Yesterday was 4th July, so I got thinking about what classic American dishes would be on the table. I’m a dessert girl so I thought about sweet treats, in particular that delicious American classic, the Pumpkin Pie. A dog safe Lickimat treat version would work really well with pumpkin.
I thought it was an American dish, but as I got reading further the dish was originated from England. There are English cookbooks dating from 17th and 18th century with recipes for Pumpkin Pie. After the Pilgrims brought it to New England in 18th century, it fell out of favour in England during the same century. Recipes only started to appear in American cookbooks in 19th century.
The classic flavour of Pumpkin Pie is recognizable due to the use of the aromatic blend of cinnamon, nutmeg, allspice, cloves and ginger. Please note that nutmeg is very toxic to dogs, and allspice and cloves is not good for them either. Ginger is OK. In fact it is good for dogs, like in human, for tummy upset.
Cinnamon is a safe spice for dogs and can be very beneficial in making dog treats. It is said it may help brain function, boost energy, circulation, cognitive function, and to improve the digestion of dairy products. Recent studies have shown that just half teaspoon of cinnamon daily regulates blood sugar and boosts the body’s ability to use insulin to improve blood glucose levels.
Cinnamon is also good for arthritis because of its anti-inflammatory properties, so is great for senior dogs. Studies also show that it’s good at keeping food fresher. Its antibacterial properties slows food spoilage. So a little sprinkled on top of dog food in the fridge has shown to make it last longer.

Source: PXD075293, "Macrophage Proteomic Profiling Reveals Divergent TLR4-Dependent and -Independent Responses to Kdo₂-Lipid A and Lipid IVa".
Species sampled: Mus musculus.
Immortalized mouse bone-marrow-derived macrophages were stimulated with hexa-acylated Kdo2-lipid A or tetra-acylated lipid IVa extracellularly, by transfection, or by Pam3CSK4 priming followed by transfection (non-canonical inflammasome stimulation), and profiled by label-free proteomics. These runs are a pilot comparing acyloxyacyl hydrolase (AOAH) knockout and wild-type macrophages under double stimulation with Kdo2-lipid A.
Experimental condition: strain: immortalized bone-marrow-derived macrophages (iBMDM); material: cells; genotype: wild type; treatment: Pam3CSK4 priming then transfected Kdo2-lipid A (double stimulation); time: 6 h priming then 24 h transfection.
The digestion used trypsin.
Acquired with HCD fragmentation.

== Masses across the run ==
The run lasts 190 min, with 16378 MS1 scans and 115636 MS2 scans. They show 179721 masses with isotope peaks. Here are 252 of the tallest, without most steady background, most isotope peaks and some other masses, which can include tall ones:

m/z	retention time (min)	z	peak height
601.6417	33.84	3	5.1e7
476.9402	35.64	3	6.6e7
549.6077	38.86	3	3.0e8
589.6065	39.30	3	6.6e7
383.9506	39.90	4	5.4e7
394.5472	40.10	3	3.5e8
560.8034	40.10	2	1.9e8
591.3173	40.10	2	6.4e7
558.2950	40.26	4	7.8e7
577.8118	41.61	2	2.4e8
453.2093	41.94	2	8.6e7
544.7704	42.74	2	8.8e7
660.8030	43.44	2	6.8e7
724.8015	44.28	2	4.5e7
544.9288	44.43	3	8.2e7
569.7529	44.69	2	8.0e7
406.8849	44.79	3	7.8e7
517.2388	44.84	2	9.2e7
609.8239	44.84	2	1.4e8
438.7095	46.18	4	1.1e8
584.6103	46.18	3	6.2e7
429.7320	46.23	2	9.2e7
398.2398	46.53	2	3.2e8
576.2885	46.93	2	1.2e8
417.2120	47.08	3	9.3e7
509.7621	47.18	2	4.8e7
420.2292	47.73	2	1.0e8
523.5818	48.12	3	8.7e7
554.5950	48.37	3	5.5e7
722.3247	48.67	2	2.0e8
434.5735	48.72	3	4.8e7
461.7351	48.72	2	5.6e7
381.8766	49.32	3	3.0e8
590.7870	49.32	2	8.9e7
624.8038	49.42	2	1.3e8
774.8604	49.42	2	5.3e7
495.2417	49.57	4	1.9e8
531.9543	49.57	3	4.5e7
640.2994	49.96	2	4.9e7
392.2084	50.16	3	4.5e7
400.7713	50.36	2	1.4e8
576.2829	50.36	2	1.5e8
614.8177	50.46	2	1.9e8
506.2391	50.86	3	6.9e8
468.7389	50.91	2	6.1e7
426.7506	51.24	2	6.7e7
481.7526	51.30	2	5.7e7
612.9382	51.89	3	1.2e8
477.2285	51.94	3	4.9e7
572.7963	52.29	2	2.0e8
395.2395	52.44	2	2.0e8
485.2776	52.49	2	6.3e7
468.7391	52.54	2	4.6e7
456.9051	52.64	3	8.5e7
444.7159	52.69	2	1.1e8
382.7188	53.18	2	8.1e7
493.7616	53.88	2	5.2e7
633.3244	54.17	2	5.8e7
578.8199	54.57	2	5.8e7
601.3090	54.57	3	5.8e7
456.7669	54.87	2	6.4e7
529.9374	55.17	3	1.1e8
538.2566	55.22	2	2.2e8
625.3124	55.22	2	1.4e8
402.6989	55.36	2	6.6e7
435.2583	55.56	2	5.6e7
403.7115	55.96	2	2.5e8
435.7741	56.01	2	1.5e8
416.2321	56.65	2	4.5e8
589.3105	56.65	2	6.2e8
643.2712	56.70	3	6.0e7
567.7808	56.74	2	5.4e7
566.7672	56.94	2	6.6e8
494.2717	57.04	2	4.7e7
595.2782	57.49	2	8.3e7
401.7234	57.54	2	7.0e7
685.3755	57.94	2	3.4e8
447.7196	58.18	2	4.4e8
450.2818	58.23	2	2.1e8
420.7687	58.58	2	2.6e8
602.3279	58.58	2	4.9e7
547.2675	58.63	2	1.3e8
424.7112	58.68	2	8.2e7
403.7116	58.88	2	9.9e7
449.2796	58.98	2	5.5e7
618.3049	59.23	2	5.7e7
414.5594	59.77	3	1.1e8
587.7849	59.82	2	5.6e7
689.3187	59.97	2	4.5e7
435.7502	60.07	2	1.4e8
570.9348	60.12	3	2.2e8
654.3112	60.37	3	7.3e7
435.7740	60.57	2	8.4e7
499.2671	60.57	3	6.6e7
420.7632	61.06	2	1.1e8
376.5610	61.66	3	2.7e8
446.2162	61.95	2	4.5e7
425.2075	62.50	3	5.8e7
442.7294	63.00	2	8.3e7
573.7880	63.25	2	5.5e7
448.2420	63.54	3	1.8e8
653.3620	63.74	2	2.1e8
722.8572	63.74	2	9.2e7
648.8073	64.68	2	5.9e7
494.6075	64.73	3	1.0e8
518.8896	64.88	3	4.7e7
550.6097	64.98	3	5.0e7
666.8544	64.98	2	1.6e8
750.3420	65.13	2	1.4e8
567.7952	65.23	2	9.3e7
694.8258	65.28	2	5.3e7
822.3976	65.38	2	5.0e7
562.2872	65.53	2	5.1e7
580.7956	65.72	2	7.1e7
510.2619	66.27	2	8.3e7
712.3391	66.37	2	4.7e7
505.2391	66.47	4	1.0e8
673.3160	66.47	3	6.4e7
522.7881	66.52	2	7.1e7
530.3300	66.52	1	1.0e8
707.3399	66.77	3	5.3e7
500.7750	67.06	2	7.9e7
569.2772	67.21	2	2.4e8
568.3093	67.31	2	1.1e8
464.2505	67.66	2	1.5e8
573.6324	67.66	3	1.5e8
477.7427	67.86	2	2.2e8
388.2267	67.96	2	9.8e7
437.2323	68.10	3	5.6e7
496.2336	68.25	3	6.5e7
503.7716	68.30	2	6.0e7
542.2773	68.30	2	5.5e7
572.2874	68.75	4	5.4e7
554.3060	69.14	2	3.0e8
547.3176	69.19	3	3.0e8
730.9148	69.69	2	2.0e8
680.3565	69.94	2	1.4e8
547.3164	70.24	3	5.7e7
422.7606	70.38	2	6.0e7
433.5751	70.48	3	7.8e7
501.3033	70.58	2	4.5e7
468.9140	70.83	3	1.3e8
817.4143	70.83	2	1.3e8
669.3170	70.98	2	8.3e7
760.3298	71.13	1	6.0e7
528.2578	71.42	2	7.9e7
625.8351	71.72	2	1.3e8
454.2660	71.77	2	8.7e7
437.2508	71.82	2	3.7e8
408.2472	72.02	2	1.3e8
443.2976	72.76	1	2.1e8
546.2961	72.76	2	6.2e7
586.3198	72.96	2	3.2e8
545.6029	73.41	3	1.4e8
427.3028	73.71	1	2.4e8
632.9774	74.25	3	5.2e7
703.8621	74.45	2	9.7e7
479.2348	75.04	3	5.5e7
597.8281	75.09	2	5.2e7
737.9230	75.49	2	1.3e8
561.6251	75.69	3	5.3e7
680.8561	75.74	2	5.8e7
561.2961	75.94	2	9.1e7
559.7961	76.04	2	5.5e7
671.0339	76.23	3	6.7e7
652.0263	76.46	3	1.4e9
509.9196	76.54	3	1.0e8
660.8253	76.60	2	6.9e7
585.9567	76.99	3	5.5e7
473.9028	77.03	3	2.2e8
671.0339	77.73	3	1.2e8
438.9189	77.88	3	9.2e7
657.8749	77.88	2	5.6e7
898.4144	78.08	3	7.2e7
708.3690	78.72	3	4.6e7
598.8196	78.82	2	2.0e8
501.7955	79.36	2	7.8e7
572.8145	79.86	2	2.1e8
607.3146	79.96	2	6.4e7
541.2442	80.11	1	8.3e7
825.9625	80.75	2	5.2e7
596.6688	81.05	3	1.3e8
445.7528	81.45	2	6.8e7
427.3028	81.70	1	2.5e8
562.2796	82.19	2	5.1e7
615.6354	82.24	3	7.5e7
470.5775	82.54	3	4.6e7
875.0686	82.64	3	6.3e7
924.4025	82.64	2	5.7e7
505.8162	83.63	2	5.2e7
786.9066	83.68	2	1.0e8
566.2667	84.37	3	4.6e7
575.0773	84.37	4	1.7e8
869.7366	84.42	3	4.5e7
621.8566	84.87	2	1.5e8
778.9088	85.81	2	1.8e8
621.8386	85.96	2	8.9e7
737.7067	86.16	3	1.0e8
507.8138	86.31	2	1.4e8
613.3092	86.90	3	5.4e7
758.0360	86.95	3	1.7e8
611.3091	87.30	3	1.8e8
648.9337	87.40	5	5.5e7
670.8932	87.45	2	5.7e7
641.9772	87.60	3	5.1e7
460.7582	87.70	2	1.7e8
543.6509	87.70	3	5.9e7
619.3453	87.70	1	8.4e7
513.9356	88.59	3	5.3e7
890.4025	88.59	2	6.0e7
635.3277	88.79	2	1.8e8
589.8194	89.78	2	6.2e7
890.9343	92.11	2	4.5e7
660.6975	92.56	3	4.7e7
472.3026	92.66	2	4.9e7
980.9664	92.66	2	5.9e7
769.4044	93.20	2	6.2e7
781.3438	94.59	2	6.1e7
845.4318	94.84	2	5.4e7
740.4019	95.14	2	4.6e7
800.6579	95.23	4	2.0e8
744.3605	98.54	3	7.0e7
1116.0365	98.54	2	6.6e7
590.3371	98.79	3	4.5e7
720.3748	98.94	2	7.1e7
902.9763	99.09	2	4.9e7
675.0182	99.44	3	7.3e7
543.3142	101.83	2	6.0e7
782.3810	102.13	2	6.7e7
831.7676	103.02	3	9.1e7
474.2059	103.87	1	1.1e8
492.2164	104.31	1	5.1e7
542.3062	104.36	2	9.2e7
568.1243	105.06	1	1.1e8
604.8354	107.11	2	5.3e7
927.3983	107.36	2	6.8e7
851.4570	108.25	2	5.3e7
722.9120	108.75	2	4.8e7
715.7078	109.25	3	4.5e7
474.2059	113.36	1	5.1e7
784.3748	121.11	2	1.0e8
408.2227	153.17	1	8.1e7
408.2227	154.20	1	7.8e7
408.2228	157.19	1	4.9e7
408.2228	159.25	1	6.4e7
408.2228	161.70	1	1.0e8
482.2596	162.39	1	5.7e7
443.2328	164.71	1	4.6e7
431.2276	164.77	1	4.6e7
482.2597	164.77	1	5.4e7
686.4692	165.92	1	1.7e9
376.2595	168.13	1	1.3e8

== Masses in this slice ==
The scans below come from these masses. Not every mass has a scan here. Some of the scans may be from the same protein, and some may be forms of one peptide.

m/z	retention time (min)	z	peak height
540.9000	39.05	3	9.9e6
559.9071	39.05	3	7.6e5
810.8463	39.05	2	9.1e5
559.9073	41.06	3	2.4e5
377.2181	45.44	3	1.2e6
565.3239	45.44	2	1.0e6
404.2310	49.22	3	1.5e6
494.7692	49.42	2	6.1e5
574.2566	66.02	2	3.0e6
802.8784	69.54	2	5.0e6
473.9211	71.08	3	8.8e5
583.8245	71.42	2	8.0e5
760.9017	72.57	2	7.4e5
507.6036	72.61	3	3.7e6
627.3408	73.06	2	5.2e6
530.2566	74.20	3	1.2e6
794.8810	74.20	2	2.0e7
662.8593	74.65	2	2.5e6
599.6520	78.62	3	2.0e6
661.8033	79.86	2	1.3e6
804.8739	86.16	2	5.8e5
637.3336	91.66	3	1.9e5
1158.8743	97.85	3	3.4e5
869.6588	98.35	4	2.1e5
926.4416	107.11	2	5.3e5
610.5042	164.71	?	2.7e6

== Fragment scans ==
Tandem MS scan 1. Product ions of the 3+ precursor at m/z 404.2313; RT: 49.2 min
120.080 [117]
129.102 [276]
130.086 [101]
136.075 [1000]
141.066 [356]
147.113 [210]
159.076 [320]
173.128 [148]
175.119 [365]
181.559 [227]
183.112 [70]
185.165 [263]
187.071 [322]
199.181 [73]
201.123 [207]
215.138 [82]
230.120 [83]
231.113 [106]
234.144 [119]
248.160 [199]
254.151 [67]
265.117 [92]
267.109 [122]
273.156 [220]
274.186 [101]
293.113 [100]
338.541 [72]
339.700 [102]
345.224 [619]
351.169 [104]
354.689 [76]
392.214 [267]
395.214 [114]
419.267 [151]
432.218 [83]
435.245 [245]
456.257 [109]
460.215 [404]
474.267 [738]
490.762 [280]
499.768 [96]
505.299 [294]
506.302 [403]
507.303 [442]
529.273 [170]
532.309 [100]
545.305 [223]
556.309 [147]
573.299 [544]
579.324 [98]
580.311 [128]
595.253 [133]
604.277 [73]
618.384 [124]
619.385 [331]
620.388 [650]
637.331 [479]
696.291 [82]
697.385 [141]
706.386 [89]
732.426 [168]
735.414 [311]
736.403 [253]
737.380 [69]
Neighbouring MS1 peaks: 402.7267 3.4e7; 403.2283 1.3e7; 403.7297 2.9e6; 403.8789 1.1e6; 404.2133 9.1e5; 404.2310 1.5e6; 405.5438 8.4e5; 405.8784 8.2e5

Use cinnamon in small quantities. It contains coumarin which can cause liver damage at high levels. It also has a mild anti-clotting effect, so another reason not to overdo it. But in small amounts is safe and very beneficial. So no more than around a teaspoon a day is safe, but talk to your vet.
We all know that pumpkin makes a healthy treat for your dog. It contains Vitamin E, Thiamin, Niacin, Vitamin B6, Folate, Iron, Magnesium and Phosphorus. It is also a very good source of Dietary Fiber, Vitamin A, Vitamin C, Riboflavin, Potassium, Copper and Manganese.
So for today’s Lickimat dog treat I am making Pumpkin Pie Cheese Cake. I am using cream cheese to unite the pumpkin with the other ingredients. Plus a hint of cinnamon and some desiccated coconut for a bit of texture and firmness, will bring it all together nicely.
This recipe makes enough treat filler to dress two Lickimats. For this recipe you can use any Lickimat, but I am using Lickimat Buddy.
1 cup cooked pumpkin (boiled, steamed or roasted)
1/3 cup cream cheese
3 tablespoons desiccated coconut
1/2 teaspoon cinammon
Place all ingredients in a blender, or whisk together by hand until all ingredients are thoroughly integrated. Add more cream cheese if you want a richer blend. Scoop onto your Lickimat with a silicone spatula or back of a spoon. Smooth off. Serve immediately, or leave in fridge for up to 5 days or freeze until ready to use.
Yum yum yum is what I say about this superb dish. I was busily chasing sky raisins (flies) when I dashed in the room smelling something I had never tried before. It was the cinnamon fragrance that my nose radar homed in on. I couldn’t get enough of that naturally sweet spice with an amazing aromatic note. The texture was wonderful and the desiccated coconut I thought was a clever way to add body to the dish. I am certainly giving this one 5 stars.
These recipes are not a daily balanced diet. They are not designed to replace a dog’s daily meal. Like all dog treats, serve only as part of a healthy balanced diet. Check with your vet first to ensure these food suggestions are suitable for your pet.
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